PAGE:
History & Cultures

The ocean has played an important role throughout history. Seafaring cultures arose from a need to explore and find other lands, and many coastal communities rely on the sea for food, clothing and more.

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Sea ice is typically viewed as the domain of physical and natural scientists, the oceanographers, marine biologists, climate modelers, and navigators of the world. It is easy to forget another perspective—that of cultural anthropologists...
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Traveling aboard the Charles W. Morgan , a 173-year-old whaling ship on its...
By Caty Fairclough In centuries past, the ocean was thought to be full of...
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Worldwide, fisheries touch our lives in countless ways. If well maintained,...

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On March 1, 1954, the United States military tested nuclear bombs in the ocean around Bikini Atoll in the Pacific Ocean to see what kind of damage they would do to ships. The largest explosion was set off 90 feet underwater:...
The Charles W. Morgan sailing en route to Newport on June 15, 2104. Built in...
Join marine archeologists as they trace the history of the Trouvadore , a...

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The ocean was the world's highway, and ships brimming with precious cargoes plied the waters. These merchant ships were...
Over the course of a year, Douglas Chilton skillfully chipped away at a cedar log with traditional tools used by his ancestors for generations. Chilton, a master carver and member of the Tlingit...
In the Caribbean, Ann Bonny and Mary Read served with Captain “Calico” Jack Rackham. In 1720 Rackham and his entire crew were captured and executed—except for Bonny and Read. They said to the judge...
Boats Connect Us to the Ocean More than any other objects, boats symbolize human connection to the ocean. As you look through the center of the Ocean Hall, past the model right whale , you can see a...
Yankee Whalers: An 1856 Currier & Ives print shows whalers harpooning a right whale. More about whales can be found in our Tale of a Whale photo essay .
This watercolor painting shows William Dampier venturing into the unknown aboard a pirate ship.
Using traditional tools, master carver Douglas Chilton of the Tlingit Nation chisels a red cedar log from the Alaska forest, gradually shaping it into a canoe. More about raven spirit can be found in...
Traveling aboard the Charles W. Morgan , a 173-year-old whaling ship on its 38th Voyage, I’m struck by its paradox: this vessel which spent years chasing and killing whales is now helping us to study...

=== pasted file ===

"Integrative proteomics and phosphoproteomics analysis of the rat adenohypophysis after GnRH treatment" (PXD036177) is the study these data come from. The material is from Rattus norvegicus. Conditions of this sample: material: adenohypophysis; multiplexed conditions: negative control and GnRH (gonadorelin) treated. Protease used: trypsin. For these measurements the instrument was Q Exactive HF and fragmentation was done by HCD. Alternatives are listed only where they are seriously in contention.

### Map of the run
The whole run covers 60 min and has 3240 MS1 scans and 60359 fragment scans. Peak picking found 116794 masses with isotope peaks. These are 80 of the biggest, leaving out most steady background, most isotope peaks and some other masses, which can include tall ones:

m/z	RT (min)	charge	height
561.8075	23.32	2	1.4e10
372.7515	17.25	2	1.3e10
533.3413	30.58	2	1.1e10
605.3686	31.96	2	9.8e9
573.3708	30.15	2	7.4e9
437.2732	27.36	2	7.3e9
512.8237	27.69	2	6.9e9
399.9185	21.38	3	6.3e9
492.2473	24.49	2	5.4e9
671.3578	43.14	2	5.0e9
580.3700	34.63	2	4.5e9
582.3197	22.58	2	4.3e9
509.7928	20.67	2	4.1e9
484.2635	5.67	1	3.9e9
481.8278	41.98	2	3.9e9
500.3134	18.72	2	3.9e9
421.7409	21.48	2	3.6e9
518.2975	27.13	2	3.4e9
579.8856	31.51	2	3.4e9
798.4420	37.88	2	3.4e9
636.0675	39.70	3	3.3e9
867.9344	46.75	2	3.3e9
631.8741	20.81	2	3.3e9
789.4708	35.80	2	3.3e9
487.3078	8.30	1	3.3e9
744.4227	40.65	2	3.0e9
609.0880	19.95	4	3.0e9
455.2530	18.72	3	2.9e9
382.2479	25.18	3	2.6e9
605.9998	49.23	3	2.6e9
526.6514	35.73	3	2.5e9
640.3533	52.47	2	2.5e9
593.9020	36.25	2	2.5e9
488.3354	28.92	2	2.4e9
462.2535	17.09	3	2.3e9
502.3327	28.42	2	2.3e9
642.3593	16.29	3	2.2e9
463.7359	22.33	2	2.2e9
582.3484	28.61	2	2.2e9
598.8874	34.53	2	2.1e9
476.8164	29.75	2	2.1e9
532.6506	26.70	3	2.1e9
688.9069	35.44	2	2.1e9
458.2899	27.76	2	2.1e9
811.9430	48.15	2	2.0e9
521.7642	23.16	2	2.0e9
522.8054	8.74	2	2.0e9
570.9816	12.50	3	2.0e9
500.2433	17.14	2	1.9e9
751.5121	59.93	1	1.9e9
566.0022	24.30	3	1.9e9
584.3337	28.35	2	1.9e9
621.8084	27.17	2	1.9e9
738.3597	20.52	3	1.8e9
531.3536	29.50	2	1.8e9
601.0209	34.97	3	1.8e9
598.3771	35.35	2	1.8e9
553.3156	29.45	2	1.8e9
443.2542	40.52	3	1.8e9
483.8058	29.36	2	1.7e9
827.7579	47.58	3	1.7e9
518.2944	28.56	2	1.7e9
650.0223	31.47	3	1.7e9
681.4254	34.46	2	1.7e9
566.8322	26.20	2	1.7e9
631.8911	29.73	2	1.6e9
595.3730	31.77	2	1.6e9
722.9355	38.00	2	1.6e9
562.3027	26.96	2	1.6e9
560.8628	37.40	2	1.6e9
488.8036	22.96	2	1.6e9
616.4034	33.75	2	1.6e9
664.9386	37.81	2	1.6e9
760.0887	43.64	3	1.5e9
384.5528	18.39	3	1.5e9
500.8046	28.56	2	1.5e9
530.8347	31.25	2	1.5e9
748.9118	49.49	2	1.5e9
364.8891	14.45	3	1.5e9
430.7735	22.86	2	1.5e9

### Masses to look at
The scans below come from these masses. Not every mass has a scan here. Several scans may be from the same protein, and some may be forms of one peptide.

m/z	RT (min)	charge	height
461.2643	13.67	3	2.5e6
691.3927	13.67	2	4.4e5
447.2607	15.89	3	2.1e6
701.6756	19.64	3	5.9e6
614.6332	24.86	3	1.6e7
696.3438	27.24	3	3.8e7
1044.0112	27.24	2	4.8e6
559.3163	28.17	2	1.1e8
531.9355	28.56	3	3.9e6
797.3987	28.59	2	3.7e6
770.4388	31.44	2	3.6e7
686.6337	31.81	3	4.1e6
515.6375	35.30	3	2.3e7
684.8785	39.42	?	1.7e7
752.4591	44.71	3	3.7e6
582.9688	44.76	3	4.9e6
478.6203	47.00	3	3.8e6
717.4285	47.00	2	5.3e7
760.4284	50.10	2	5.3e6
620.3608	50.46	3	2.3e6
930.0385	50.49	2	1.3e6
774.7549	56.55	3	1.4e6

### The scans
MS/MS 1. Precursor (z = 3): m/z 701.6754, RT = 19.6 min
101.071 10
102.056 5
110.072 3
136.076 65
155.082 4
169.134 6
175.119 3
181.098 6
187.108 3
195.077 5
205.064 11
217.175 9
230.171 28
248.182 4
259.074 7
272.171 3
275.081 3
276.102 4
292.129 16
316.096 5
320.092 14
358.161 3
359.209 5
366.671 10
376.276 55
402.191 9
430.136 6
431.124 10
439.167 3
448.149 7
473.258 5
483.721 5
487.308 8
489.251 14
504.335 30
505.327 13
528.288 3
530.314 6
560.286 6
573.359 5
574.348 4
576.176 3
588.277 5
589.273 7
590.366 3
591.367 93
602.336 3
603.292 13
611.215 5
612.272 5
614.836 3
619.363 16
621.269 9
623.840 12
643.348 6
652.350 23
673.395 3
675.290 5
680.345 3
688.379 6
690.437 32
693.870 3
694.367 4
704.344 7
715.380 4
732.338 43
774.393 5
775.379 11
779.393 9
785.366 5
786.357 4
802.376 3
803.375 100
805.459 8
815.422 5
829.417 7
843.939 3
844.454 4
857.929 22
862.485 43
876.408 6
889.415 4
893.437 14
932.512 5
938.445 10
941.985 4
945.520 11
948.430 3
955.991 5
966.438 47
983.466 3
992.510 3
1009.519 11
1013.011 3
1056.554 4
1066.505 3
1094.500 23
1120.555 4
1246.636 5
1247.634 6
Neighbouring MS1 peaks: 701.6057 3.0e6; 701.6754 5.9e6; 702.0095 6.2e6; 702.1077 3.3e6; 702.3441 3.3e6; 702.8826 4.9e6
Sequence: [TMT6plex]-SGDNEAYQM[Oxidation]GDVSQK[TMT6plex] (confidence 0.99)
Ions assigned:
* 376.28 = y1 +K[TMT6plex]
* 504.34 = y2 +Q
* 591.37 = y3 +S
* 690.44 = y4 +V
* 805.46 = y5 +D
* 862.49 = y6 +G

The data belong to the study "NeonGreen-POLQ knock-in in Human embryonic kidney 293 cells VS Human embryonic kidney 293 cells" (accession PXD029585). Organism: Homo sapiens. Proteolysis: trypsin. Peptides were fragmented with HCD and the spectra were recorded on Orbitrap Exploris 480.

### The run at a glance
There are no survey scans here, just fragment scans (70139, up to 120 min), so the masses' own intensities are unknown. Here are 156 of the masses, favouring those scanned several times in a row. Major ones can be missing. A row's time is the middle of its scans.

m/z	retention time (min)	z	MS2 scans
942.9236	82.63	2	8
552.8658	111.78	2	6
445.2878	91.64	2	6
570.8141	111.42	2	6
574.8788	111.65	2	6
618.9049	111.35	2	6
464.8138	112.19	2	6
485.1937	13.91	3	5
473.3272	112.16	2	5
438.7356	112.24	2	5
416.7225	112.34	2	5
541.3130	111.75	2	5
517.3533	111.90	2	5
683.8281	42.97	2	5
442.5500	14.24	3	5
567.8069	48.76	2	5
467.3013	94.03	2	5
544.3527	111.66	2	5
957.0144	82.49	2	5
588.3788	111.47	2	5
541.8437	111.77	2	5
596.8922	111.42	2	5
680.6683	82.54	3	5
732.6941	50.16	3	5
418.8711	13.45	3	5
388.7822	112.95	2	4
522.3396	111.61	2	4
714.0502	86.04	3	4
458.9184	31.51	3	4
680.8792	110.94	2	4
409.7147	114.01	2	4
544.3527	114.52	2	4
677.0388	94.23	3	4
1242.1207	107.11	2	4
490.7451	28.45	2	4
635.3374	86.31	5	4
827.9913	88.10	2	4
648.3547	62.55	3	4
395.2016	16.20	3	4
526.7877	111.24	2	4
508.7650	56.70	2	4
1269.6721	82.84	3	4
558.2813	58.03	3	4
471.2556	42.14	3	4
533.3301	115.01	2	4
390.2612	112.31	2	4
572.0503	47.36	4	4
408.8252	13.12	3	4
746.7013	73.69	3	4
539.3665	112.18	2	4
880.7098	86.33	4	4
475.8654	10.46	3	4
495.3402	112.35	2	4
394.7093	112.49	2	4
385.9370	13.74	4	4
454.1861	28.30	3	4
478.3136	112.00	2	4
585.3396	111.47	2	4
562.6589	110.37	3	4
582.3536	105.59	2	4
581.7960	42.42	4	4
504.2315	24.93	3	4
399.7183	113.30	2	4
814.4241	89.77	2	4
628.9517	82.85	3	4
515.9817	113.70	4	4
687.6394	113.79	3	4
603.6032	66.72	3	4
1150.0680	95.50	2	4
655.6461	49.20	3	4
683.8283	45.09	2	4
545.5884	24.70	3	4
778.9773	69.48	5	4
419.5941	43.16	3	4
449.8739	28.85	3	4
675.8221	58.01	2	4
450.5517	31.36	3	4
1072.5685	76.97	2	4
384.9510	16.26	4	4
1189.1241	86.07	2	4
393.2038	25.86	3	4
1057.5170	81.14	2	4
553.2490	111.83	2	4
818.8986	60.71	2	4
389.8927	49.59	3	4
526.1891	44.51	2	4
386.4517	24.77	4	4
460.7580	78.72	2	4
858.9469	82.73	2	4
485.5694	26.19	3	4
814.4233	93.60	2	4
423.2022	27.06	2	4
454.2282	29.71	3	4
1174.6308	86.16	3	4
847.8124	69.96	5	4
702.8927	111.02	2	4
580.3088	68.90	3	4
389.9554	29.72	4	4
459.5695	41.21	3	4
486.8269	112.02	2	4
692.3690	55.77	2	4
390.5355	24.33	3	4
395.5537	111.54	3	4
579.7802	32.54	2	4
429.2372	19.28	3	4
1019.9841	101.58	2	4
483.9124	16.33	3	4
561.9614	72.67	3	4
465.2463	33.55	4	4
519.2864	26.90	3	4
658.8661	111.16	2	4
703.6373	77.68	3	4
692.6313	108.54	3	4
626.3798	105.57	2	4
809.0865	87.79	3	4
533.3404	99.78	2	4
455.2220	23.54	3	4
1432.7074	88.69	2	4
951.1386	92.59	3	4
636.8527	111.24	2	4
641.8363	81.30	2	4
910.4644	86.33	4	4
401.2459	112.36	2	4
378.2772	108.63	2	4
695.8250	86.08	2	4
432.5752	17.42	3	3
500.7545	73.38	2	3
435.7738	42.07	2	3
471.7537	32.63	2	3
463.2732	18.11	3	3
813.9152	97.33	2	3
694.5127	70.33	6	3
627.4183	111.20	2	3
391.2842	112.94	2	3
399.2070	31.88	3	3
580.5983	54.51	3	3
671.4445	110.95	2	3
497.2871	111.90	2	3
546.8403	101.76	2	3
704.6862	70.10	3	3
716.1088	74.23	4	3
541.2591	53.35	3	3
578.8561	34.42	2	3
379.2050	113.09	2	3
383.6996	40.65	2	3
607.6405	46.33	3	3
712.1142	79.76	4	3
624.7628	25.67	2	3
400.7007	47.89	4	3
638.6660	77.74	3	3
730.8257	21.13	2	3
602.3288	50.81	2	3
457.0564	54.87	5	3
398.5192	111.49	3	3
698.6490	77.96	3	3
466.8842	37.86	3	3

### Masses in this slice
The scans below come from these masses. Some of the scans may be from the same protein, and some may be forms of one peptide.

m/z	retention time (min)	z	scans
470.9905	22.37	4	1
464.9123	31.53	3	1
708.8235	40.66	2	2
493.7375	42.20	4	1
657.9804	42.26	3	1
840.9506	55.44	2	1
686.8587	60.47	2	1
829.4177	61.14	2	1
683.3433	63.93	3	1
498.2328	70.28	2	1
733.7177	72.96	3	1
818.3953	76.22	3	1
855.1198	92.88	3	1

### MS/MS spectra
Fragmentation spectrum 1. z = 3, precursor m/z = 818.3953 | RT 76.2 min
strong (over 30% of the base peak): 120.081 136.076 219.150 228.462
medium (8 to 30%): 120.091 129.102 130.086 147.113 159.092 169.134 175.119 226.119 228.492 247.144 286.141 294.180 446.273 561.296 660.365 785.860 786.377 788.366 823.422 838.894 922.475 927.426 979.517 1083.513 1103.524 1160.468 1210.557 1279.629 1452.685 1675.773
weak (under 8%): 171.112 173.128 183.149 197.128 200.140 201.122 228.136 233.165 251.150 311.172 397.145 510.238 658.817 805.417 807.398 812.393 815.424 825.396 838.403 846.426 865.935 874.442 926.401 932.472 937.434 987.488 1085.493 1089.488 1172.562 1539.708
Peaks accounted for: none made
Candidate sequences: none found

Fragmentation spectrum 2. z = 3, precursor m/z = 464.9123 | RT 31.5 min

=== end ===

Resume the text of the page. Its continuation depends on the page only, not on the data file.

As Chilton prepared the cedar for carving, he noticed a raven with an injured wing watching. Later, as he carved the canoe in Juneau, he again noticed a raven with an injured wing looking on. He...
To people living in warm climates, all ice looks the same. But if you live day-in and day-out on sea ice, like the Inupiaq people of Alaska, you would find that there are many kinds of ice, all...
In November 1718 Blackbeard was finally chased down and killed in a fierce battle off Ocracoke Inlet, North Carolina. He received five bullet wounds and 20 sword cuts before dying. Then his head was...
For many years, shark fin soup has been a popular delicacy at weddings and formal occasions in China. Recently, it has become clear that shark-fin removal is cruel to sharks and severely damages...
The ocean was the world's highway, and ships brimming with precious cargoes plied the waters. These merchant ships were tempting targets for pirates, who prowled the seas' major trade routes in...
Join marine archeologists as they trace the history of the Trouvadore , a slave ship bound for Cuba that wrecked in the Turks and Caicos Islands in 1841, and the ship’s passengers unusual path to...
Blackbeard may have been the most notorious pirate of all. Fierce and ferocious-looking, he stood 6’4” tall and had wild eyes and an explosive temper. To add to the effect, he tucked slow-burning...
Captain Kidd had a license from Lord Bellomont, the governor of New England and New York, and King William III of England to hunt down pirates and capture French ships. Read about more pirates in the...
Crafted from the skins of salmon, these mittens are naturally waterproof. They kept hands dry while paddling or working with fish nets. Learn more about Northwest Pacific cultures and marine life in...
Classic examples of Northwest Coast art, these rattles from British Columbia illustrate the sophisticated way of life salmon helped provide. They were used during shamanistic performances to cure...
Charles Darwin: Almost 150 years after Dampier visited the Galapagos Islands, Charles Darwin brought Dampier’s books with him on his famous voyage to South America on The Beagle —the journey that led...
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